To refer back to your earlier post that drew a distinction between games which have or do not have a regular contest for possession. So we have Soccer, RU, Aussie rules in the former group and American Football, Basketball, and (have to take your word for this) Handball in the latter group. Rugby league moved, beginning roughly 50 years ago, in stages, from the former to the latter group, but our culture has never fully adapted to the change.

In Gridiron and basketball what you describe as "precision of execution" is recognised, and to be sometimes "repetitive and predictable", as part of the mix, is not seen as a shortcoming. They realise that sports without a regular contest for possession are more strategic and nuanced, and their culture reflects that. By contrast RL is still to a considerable extent viewed through the lens of either RU or unlimited possession RL.

It`s not a perfect analogy but it`s worth looking at the perception of Soccer over the past say 40 years. Before, most people wanted the ball hit long and lots of aerial contests. It prompted angry impatience if the goalie didn`t kick and threw it out short. The kind of Premier League tippy-tappy passing of today would have gone down like a lead balloon.

But from about Italia 90 onwards views changed. Soccer fans will be aware that an extended period of passing around at the back is, in itself, not the most exciting thing they could see. But they accept that it fits into the overall context of the game and remain engaged. In RL much of its compelling aspect is missed because the audience is given the impression that in between tries, big hits, and line breaks, nothing of interest is happening.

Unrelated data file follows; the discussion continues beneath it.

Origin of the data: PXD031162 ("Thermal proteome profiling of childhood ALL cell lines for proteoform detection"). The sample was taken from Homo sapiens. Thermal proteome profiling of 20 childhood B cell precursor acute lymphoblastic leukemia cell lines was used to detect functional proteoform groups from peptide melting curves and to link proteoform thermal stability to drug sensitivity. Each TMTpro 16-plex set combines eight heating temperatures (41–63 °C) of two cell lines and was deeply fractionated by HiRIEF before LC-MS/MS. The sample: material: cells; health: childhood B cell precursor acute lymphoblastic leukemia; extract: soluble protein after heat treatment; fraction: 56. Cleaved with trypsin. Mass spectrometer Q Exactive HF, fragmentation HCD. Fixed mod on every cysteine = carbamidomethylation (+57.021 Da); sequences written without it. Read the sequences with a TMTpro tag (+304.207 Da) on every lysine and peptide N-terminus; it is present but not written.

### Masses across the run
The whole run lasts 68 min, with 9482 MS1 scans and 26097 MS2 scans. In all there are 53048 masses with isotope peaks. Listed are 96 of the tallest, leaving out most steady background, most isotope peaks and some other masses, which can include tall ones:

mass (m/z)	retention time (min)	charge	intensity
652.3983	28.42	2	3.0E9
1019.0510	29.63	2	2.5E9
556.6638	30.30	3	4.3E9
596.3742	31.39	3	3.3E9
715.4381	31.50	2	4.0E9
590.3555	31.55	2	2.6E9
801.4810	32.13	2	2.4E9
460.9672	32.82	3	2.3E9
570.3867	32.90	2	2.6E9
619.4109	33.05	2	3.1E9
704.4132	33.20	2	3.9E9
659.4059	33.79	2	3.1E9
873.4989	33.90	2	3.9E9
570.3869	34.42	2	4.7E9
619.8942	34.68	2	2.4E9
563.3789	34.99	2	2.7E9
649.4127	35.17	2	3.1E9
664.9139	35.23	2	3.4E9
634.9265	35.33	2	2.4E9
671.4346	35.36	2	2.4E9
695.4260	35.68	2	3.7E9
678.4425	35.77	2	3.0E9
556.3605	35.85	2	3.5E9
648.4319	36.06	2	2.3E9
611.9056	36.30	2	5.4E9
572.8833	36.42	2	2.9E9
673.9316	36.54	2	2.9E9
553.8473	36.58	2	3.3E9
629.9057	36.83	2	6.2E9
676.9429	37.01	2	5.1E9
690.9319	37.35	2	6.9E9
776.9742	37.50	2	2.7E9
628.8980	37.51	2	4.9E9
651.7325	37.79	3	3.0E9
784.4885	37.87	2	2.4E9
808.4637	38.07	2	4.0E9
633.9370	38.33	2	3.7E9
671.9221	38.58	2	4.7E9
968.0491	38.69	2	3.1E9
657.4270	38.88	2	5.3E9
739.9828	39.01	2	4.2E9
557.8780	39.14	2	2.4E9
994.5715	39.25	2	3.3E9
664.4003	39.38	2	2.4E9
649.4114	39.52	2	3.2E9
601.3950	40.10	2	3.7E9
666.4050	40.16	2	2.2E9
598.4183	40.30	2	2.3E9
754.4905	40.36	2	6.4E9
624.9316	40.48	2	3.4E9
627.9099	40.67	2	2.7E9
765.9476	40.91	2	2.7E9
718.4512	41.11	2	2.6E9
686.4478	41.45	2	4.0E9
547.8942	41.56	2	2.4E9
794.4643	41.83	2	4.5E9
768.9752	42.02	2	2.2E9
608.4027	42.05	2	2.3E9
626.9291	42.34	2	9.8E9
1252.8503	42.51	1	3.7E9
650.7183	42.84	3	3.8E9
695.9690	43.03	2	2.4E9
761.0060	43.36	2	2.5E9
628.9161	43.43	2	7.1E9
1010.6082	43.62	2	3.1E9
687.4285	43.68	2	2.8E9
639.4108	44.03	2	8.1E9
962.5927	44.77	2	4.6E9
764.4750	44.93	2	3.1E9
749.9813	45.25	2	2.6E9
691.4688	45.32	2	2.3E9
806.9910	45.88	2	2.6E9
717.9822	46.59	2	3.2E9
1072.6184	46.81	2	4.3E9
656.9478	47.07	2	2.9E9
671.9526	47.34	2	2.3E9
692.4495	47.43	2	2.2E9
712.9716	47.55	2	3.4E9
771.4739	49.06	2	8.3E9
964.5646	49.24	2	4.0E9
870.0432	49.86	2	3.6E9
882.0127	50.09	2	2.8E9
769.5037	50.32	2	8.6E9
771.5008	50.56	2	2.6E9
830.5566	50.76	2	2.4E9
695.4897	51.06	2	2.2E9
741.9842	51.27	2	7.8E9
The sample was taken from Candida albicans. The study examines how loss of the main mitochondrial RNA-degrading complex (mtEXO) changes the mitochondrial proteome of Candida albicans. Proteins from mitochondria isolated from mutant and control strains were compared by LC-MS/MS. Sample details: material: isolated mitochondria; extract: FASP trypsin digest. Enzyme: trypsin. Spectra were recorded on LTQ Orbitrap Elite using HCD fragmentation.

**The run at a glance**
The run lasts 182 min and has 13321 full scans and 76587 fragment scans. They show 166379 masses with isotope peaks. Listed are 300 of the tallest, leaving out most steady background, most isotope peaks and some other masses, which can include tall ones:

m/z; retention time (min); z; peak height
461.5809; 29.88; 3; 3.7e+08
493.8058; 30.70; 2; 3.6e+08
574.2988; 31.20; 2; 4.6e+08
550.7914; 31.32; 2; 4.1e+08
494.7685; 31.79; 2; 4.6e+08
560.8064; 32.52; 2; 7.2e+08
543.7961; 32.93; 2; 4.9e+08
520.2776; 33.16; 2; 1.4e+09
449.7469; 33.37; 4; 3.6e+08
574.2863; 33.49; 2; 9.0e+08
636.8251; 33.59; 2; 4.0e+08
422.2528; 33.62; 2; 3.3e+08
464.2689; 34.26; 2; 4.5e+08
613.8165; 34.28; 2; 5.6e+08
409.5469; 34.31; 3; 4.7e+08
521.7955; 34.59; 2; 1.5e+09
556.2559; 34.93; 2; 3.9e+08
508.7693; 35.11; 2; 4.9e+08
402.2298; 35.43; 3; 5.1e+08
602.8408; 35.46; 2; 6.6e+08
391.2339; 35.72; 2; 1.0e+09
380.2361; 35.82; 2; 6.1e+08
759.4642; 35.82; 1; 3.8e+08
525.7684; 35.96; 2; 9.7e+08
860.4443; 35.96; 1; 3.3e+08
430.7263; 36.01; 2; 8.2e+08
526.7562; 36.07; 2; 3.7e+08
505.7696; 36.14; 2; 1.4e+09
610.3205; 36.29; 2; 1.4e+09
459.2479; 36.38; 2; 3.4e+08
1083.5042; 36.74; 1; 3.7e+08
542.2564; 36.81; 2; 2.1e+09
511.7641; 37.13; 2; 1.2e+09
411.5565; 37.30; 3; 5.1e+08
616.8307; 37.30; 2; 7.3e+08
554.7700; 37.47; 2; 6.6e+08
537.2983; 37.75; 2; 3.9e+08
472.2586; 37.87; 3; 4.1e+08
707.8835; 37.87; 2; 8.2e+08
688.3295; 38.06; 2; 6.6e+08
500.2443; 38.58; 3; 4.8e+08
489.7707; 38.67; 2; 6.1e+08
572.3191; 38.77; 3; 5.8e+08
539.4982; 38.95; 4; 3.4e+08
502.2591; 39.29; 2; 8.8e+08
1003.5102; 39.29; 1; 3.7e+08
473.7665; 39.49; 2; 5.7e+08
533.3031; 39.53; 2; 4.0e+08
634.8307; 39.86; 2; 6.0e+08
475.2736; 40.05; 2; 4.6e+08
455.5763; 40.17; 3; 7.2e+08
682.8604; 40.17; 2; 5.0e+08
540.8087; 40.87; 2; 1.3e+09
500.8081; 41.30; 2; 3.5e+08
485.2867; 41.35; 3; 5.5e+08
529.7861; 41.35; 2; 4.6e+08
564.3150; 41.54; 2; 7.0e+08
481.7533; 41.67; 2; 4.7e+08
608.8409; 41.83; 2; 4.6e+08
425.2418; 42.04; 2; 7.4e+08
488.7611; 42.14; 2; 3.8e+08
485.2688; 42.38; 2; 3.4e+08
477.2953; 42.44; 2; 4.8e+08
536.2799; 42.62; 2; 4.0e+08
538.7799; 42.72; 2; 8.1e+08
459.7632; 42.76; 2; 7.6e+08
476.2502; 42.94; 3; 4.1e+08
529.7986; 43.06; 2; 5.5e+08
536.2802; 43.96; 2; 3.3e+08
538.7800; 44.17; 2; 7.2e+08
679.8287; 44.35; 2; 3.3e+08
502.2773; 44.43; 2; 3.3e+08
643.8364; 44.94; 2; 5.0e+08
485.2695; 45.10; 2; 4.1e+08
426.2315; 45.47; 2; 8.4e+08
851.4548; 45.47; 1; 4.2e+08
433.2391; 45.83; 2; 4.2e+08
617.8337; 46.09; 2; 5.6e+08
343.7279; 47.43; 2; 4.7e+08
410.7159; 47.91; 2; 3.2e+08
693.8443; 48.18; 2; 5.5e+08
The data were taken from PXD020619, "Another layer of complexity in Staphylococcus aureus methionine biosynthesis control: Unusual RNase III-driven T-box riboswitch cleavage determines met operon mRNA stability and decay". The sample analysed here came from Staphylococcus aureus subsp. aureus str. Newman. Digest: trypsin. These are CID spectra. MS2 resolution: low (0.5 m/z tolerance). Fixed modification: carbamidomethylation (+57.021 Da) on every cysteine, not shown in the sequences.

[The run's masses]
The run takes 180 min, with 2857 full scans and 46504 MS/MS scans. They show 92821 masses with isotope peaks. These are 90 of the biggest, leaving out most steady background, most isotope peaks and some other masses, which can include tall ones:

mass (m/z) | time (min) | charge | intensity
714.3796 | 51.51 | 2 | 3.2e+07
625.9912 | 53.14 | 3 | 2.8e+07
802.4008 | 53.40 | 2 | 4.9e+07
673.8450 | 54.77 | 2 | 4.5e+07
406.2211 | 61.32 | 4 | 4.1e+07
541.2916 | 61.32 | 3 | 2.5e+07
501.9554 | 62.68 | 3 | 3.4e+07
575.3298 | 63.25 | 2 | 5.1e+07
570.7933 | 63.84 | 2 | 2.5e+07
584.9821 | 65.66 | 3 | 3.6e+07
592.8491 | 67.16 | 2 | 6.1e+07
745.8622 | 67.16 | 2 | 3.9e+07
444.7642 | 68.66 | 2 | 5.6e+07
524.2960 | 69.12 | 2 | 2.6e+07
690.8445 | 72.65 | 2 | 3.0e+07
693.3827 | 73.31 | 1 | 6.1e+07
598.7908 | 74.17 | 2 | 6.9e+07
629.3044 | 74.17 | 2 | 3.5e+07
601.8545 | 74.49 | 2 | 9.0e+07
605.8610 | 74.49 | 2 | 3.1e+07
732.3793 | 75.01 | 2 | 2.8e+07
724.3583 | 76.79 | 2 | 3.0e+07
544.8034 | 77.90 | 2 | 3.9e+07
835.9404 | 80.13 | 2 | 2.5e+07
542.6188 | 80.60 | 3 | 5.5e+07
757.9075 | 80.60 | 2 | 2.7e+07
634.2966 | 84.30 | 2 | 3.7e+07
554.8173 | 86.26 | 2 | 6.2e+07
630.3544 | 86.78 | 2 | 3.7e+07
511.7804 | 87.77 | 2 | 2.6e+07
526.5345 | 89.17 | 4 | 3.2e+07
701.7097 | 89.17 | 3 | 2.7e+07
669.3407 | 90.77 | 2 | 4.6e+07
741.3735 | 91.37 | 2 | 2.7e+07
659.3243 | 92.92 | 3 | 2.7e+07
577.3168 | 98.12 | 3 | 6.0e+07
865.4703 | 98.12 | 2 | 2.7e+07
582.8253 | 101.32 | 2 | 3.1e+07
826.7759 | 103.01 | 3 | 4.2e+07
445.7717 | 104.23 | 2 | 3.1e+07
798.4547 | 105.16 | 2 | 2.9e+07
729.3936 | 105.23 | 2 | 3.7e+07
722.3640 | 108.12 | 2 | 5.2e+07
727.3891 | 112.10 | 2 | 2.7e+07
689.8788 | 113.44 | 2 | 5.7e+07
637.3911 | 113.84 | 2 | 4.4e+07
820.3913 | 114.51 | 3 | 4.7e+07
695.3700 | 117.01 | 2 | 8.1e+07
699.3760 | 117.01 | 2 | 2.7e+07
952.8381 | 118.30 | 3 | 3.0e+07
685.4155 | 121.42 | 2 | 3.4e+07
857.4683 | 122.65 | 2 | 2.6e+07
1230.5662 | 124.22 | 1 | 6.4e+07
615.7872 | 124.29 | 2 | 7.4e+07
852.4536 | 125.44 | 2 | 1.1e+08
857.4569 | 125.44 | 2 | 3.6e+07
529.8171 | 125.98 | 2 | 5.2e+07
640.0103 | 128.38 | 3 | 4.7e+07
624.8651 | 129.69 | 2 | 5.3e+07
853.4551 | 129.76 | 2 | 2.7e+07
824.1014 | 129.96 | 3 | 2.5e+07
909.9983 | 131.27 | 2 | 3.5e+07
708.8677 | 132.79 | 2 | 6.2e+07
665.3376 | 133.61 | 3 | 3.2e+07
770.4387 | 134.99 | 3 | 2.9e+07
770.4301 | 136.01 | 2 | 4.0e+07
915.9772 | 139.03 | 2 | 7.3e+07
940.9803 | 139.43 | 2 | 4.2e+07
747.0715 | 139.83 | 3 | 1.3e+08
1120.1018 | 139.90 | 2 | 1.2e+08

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11 hours ago, RL does what Sky says said:

Agreed. Scrums are one of the facets that makes our game different to others although I certainly wouldn't want to return to the way scrums were in say, the 1960s/70s which saw the hookers almost sat on the floor.

However today's scrums have gone too far the other way and are just a farce with the ball just being passed from scrum-hlaf to loose-forward while the rest of the forwards hardly bend their backs and immediately breakaway as soon as the ball is fed.

If we agree that the "non-offending" team should have any advantage at the scrum (as they currently do at every scrum these days) then why not put into the middle of the tunnel but only allow the non-offending hooker to strike for it ?

That would still keep the same advantage as they have now but at least it would make the scrums appear more worthwhile, as would my other suggestion that only the scrum-half can pick up the ball at the base of the scrum - therefore ensuring the forwards stay packed down for longer and are not immediately back in the defensive line before the first tackle is made.

This could easily give the offending Team an advantage in that they (I would do this) would commit to 6 players pushing, whereas the non offending Team would have a hooker, hooking the ball for a split second and only 5 committed to push.

There is no easy answer and the evidence of that is all the permutations and discussions on this board about scrums in the past few years.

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Those uncontested scrums are a bigger embarrassment than how the old ones became. I dont need to go through it again ,but at least they looked as though they were packing down for a reason. These uncontested scrums are getting worse , I've a stiff spine ,but I can bend better than them . Soon they will be just gathering in a group and the scrum half will roll it through their legs . OH wait ! 


 Soon we will be dancing the fandango
FROM 2004,TO DO WHAT THIS CLUB HAS DONE,IF THATS NOT GREATNESSTHEN i DONT KNOW WHAT IS.

JAMIE PEACOCK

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I think there's some Rose tinted glasses regarding old scrums, the reason they evolved into uncontested ones was they were an absolute mess taking far too much time in a game. Watching older games during lockdown scrums were easily the worst thing about them.